ARM Processor Fuzzing via QEMU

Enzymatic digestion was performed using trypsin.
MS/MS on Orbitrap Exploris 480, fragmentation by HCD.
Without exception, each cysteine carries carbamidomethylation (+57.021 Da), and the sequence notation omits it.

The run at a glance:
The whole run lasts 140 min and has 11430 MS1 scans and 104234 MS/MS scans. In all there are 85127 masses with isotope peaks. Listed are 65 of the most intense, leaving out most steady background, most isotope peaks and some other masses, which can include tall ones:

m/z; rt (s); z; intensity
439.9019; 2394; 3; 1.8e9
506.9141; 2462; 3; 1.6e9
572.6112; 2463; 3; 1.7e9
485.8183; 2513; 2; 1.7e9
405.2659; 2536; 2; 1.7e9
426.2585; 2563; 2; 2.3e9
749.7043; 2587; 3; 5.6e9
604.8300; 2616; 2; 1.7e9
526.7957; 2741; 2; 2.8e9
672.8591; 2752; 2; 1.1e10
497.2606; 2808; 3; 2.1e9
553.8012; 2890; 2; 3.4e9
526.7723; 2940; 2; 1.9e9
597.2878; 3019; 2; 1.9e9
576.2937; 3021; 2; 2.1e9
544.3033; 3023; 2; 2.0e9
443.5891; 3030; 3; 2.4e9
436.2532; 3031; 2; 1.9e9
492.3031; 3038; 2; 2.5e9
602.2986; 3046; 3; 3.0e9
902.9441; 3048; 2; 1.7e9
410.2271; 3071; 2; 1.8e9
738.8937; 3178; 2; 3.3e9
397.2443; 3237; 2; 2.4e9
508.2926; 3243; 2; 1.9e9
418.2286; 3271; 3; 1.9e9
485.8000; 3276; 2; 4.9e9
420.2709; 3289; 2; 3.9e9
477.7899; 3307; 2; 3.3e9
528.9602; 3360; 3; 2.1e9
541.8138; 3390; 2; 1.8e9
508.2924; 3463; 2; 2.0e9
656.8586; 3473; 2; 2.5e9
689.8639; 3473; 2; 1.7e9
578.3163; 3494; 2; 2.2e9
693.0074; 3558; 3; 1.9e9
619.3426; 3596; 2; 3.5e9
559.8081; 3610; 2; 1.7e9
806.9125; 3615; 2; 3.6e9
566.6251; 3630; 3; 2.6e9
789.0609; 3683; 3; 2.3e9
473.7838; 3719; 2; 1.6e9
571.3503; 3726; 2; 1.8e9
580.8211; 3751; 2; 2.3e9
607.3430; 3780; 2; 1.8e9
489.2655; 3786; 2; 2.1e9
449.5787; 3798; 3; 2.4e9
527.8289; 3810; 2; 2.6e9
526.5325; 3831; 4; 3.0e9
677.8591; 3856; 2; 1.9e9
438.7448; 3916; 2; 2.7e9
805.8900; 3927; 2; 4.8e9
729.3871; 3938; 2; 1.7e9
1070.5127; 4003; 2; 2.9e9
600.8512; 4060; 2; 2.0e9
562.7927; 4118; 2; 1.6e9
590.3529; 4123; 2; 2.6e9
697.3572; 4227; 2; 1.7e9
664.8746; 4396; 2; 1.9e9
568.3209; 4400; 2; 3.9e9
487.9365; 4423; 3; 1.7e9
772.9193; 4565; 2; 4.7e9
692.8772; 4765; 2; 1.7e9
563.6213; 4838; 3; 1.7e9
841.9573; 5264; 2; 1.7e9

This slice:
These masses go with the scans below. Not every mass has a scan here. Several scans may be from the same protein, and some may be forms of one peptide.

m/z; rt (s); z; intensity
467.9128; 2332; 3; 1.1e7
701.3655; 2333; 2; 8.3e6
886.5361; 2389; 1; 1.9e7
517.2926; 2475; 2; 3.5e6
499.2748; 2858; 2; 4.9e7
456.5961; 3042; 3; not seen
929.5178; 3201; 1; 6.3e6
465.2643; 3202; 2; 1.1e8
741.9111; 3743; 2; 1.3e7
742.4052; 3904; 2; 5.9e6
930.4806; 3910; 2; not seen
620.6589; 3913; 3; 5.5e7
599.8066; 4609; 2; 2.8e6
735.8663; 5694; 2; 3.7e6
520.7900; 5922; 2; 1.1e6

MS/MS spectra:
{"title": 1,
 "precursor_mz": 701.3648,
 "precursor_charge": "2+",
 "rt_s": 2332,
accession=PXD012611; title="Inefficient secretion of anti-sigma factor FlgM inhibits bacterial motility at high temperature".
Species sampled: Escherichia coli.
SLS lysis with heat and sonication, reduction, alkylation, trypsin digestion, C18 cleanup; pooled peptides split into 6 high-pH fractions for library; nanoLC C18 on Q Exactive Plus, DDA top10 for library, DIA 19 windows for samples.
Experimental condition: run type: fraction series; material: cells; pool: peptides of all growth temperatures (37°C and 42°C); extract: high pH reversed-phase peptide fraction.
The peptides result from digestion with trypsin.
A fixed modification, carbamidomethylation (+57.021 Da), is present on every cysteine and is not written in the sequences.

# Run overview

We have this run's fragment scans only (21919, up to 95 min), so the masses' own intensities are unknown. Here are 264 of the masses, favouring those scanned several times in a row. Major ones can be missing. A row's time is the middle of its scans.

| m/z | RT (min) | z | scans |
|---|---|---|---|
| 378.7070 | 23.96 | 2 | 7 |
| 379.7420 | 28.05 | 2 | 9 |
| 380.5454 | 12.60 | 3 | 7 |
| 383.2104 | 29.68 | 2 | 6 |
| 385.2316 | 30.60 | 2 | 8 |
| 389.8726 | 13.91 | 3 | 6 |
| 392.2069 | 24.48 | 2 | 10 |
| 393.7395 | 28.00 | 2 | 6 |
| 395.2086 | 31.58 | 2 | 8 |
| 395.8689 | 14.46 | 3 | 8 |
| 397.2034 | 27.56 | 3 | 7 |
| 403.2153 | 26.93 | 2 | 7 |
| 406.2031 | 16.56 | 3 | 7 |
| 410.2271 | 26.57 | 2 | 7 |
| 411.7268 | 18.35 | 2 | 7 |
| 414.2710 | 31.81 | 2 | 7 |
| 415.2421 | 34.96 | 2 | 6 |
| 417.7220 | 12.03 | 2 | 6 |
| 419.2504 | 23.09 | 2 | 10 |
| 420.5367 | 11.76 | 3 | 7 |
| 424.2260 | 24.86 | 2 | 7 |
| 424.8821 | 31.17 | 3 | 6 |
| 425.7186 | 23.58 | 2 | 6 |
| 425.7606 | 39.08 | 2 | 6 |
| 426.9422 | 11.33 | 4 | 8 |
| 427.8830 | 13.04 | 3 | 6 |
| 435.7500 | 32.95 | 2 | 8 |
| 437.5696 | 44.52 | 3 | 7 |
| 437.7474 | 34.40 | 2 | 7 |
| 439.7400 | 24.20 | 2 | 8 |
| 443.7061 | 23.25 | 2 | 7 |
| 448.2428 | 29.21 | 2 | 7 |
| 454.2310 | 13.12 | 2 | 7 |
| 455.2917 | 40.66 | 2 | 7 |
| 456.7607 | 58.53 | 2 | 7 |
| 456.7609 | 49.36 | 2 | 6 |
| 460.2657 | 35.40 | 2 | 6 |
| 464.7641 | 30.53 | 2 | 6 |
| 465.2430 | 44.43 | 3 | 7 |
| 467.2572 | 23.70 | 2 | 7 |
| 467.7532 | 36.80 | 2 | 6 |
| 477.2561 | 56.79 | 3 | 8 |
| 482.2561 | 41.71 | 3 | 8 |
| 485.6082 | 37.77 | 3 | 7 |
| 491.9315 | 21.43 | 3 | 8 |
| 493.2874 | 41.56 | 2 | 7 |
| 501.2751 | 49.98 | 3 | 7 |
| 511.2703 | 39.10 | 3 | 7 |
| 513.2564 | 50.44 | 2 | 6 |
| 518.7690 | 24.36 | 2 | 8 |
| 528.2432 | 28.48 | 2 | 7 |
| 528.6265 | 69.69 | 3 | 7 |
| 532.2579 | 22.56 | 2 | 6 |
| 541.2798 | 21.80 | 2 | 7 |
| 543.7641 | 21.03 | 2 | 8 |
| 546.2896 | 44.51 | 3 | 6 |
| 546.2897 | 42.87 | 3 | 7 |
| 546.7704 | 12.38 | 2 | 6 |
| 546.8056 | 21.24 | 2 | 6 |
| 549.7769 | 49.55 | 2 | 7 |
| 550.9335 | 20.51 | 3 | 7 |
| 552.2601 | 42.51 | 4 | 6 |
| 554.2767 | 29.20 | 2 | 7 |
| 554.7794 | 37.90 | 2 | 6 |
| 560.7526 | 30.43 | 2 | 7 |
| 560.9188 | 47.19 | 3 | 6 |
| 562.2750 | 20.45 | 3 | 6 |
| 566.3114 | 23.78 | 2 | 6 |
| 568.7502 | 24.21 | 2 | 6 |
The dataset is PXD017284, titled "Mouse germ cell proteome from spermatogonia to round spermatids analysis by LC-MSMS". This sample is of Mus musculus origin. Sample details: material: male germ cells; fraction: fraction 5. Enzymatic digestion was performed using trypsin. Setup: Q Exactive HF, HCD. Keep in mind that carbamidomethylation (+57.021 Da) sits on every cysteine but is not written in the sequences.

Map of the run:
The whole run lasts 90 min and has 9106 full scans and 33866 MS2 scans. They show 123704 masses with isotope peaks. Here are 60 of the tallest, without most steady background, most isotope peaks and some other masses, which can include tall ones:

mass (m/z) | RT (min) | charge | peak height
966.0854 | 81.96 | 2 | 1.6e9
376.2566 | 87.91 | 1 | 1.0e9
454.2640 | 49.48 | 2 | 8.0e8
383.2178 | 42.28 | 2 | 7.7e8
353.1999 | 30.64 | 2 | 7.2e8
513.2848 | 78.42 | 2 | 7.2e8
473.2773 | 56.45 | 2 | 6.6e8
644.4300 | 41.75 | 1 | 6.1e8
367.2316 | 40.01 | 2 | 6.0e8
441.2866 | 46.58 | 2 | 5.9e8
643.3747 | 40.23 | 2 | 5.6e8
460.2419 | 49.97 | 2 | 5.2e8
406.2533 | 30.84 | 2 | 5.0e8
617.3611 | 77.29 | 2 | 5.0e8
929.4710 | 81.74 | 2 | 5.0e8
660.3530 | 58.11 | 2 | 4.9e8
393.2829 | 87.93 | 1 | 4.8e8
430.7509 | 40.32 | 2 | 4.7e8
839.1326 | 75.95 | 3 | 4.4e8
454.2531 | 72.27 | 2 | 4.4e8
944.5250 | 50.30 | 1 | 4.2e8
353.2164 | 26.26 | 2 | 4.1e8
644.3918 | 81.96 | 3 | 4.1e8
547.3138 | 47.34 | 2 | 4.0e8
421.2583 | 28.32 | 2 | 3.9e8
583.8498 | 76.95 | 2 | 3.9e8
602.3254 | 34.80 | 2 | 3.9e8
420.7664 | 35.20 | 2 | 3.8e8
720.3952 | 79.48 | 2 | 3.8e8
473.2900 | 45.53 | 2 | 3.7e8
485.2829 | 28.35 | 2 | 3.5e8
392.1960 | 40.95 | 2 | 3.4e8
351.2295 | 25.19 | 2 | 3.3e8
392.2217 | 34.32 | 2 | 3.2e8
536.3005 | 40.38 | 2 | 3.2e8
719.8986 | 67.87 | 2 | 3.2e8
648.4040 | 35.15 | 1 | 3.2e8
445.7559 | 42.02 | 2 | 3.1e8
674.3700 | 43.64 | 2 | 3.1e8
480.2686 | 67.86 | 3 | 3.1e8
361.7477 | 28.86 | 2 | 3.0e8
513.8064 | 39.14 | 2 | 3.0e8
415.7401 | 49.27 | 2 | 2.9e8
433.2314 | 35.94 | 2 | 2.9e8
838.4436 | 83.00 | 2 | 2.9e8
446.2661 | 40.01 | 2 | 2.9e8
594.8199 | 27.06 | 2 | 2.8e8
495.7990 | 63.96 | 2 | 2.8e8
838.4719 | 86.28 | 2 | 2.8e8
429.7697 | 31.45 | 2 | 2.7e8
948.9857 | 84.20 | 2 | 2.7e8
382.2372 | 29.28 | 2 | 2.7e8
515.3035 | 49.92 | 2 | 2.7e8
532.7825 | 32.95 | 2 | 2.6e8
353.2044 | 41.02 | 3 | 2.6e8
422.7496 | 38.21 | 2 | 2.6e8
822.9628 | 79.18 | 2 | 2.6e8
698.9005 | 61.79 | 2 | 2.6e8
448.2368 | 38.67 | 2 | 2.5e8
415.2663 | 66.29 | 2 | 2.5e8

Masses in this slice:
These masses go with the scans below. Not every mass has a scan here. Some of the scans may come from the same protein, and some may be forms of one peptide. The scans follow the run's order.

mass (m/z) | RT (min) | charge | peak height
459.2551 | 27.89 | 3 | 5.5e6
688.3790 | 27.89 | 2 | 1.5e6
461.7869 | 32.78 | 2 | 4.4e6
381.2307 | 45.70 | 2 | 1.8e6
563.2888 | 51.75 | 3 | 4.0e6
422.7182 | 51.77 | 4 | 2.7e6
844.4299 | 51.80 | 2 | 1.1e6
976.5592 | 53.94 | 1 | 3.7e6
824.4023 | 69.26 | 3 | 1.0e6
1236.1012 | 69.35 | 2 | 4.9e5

Each processor manufacturer hands out documentation of all usable processor instructions for their specific processor architectures. However, not all possible sequences of instructions are well-defined in those documentations; hence, their execution is undefined. This bachelor thesis describes the implementation of a tool capable of testing a QEMU-emulated ARM architecture. It is used to investigate if there appears any recognizable misbehavior when trying to execute undefined sequences of instructions. To do so, the grammar-based F1 prototype fuzzer, combined with a self-written instruction grammar manually derived from an instruction set description, is used. Being able to create a massive amount of instruction inputs, they are executed on the emulated ARM processor architecture. The target of this fuzzing campaign is a QEMU-emulated ARM Cortex-A9 processor, and it is tested in user as well as in supervisor execution mode.